ARISTOTLE AND POETIC JUSTICE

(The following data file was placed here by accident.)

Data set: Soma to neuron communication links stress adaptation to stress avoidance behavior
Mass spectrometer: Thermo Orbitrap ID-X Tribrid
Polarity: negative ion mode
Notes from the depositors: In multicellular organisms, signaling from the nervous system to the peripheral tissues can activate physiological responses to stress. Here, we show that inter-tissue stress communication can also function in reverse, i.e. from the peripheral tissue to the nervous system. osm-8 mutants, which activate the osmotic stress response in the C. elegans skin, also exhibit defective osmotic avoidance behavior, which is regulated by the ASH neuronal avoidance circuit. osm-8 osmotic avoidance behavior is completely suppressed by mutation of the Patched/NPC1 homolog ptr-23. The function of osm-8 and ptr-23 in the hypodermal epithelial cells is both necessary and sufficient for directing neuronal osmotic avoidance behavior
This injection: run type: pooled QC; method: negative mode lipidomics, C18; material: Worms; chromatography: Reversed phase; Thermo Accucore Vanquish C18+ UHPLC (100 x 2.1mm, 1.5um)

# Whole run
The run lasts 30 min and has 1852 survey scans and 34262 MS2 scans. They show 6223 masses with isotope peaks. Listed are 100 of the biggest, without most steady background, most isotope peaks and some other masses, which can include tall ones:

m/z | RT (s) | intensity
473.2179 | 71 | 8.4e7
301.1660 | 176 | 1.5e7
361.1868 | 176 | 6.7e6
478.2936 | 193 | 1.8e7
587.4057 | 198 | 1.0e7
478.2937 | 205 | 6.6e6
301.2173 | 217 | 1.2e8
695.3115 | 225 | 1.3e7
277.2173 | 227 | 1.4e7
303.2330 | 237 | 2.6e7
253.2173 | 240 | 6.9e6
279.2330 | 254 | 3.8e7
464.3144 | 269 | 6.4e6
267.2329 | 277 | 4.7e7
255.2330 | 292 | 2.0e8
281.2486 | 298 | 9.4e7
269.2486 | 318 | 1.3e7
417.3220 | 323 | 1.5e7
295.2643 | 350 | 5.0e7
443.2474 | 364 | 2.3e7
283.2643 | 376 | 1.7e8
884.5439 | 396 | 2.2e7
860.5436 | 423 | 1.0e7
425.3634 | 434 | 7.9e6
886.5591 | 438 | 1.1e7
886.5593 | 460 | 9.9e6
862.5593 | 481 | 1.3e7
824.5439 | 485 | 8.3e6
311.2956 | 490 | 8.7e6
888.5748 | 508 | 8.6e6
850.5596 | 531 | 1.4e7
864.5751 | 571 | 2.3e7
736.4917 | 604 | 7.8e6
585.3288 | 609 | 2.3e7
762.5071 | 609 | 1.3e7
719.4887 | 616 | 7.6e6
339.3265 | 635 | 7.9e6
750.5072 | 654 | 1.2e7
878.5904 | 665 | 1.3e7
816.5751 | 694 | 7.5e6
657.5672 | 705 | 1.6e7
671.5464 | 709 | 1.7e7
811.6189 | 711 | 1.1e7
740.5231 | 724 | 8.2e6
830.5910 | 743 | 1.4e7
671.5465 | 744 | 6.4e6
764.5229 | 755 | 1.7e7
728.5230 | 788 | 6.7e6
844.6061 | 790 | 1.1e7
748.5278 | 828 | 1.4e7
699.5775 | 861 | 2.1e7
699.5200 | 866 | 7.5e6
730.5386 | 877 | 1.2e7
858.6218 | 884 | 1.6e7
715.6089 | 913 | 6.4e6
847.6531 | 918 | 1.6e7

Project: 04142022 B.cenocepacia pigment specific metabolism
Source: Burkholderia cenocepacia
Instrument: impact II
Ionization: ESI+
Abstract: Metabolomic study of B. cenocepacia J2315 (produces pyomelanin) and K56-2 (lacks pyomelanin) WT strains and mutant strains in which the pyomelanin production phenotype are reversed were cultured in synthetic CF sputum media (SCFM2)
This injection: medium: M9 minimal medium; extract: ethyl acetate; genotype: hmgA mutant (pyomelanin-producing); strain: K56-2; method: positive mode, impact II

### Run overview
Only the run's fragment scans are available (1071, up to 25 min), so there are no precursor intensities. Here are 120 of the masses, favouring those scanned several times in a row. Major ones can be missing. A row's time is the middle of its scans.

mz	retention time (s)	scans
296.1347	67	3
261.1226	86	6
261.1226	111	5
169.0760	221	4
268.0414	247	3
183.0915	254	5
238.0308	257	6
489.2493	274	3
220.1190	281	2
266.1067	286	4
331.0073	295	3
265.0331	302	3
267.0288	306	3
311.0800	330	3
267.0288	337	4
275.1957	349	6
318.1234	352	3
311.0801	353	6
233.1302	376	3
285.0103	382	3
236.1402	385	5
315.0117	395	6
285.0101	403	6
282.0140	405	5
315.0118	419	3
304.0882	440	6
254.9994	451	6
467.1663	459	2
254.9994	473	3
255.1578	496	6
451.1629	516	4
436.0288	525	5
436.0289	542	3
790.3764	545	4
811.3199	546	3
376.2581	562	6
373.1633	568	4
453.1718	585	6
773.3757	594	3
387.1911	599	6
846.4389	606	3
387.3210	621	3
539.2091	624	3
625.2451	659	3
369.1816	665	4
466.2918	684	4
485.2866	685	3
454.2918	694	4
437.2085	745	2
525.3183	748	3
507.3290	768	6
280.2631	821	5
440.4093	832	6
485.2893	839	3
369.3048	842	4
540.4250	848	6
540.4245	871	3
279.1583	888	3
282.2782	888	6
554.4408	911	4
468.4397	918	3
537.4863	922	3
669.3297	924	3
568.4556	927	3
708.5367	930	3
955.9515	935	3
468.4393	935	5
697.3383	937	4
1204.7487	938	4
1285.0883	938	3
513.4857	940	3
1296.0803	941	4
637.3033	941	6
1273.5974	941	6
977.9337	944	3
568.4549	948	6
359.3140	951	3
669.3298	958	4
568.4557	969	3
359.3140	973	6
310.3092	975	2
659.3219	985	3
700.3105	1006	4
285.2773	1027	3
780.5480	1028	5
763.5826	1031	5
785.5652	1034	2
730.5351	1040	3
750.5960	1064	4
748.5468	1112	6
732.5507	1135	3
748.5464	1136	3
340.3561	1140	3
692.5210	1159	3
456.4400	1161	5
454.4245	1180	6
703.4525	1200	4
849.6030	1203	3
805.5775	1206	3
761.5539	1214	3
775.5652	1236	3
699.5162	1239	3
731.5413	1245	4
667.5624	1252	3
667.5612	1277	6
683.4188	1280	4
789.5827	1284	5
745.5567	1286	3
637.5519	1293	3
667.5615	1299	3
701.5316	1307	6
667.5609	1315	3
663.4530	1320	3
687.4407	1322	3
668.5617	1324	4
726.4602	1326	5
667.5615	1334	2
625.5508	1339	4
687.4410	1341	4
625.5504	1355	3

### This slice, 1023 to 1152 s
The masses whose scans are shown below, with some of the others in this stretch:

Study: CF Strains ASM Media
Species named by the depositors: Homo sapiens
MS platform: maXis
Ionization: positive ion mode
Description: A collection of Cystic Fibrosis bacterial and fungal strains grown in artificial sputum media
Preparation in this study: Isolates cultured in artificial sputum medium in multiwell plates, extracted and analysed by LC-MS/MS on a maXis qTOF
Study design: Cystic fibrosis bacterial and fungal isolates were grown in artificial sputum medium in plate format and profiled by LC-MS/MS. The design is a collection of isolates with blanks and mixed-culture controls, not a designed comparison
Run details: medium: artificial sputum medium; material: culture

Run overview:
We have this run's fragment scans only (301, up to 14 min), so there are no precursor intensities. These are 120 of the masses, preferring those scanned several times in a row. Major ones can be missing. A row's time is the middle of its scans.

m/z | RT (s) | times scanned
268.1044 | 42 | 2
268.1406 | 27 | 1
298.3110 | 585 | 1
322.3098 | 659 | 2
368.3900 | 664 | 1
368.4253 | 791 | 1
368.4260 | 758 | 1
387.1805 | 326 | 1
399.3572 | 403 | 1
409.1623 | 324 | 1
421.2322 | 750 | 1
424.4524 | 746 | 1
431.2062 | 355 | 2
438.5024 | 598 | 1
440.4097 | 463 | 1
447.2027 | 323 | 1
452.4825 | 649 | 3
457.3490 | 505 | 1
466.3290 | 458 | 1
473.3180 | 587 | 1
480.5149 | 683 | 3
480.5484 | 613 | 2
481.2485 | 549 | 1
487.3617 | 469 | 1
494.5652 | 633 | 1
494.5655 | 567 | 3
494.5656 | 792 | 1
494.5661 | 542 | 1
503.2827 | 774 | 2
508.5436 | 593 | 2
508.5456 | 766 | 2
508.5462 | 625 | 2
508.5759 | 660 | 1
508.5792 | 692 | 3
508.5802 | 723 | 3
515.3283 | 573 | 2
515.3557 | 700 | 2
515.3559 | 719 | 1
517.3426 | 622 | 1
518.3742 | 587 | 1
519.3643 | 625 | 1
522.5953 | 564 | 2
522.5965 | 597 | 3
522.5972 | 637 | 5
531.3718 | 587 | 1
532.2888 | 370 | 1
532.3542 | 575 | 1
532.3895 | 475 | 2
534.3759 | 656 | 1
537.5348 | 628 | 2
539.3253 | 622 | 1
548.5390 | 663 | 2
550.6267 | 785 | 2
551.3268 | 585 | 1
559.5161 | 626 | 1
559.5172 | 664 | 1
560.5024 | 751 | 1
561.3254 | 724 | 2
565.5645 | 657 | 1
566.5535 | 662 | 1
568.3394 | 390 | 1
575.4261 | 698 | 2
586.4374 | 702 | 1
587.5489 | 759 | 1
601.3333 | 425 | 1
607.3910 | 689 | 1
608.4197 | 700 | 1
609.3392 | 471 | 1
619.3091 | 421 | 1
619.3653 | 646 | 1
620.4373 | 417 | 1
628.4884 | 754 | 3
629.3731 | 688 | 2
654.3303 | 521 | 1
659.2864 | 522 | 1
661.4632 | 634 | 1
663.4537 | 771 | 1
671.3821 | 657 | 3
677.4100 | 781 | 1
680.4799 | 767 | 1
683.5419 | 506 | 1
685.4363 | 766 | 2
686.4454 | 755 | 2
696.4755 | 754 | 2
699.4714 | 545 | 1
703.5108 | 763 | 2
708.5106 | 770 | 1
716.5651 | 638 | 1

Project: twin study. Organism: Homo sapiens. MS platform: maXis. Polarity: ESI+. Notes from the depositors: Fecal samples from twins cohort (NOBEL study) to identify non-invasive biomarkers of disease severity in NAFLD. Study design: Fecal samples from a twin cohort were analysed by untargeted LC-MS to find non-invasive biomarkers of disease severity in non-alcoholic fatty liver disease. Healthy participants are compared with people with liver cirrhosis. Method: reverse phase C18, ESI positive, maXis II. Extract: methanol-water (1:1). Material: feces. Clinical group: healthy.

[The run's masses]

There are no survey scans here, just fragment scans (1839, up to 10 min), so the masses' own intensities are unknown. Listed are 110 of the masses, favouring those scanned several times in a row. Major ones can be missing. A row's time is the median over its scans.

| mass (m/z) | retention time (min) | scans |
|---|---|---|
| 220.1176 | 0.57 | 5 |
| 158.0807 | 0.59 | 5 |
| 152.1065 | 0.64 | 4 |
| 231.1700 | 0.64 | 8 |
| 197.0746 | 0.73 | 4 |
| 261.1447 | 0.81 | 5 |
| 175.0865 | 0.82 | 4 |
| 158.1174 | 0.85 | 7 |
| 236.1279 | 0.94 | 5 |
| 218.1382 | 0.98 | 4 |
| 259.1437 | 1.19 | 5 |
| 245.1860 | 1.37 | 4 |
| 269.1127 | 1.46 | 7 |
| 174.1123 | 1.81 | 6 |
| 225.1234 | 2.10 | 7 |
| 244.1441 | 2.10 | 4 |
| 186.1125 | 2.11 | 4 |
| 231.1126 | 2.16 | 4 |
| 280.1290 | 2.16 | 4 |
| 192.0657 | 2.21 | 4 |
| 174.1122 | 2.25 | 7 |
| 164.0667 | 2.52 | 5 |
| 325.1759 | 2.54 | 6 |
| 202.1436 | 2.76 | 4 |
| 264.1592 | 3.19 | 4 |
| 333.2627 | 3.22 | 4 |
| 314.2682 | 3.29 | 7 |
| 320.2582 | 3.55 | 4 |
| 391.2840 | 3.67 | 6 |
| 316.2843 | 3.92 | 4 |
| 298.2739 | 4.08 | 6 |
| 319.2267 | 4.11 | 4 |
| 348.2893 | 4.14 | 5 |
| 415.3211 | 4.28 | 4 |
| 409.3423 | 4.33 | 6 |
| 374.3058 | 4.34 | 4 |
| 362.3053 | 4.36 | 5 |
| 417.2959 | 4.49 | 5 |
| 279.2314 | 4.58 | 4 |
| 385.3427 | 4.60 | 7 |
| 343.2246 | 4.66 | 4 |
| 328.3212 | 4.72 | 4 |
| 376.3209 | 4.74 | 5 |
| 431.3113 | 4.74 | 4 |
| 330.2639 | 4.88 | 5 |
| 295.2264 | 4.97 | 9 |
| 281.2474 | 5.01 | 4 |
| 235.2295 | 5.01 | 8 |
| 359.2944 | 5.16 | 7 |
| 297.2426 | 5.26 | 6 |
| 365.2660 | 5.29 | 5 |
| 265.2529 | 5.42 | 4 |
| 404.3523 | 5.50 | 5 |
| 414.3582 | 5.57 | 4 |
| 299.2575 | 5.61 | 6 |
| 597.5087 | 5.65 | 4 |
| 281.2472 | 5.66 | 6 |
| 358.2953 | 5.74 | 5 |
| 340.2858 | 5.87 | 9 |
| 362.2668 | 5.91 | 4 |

330BC: it is the year that Alexander the Great sacked Persepolis and won the greatest fortune the world had ever known. The night of the Silent Dinner when Athens placates the spirits of the dead passes with a creeping mist accompanied by eerie portents and a strange disappearance. Stephanos, son of Nikiarkhos and his teacher, the philosopher Aristotle, are drawn into solving the perplexing abduction case of Anthia, the heiress of a prominent silver merchant. Someone has snatched her from her home, but what is the motive: rape, a forced marriage or murder? All that is known is that the abductor and the heiress are on the road to Delphi and its ancient oracle. Stephanos and Aristotle pursue them but along the way there are plenty of distractions: it's spring time and the country is full of reborn life, the thought of romance and marriage is never far from young Stephanos' mind, and rumours of mysterious strangers passing in the night abound, of disguises and swapping of identity. Then the actuality of murder shatters the idyll. It seems that there is a psychopath on the road pursuing abductor and heiress. But who the abductor is and who the murderer is are mysteries that only Aristotle with the aid of the Delphian oracle will be able to solve.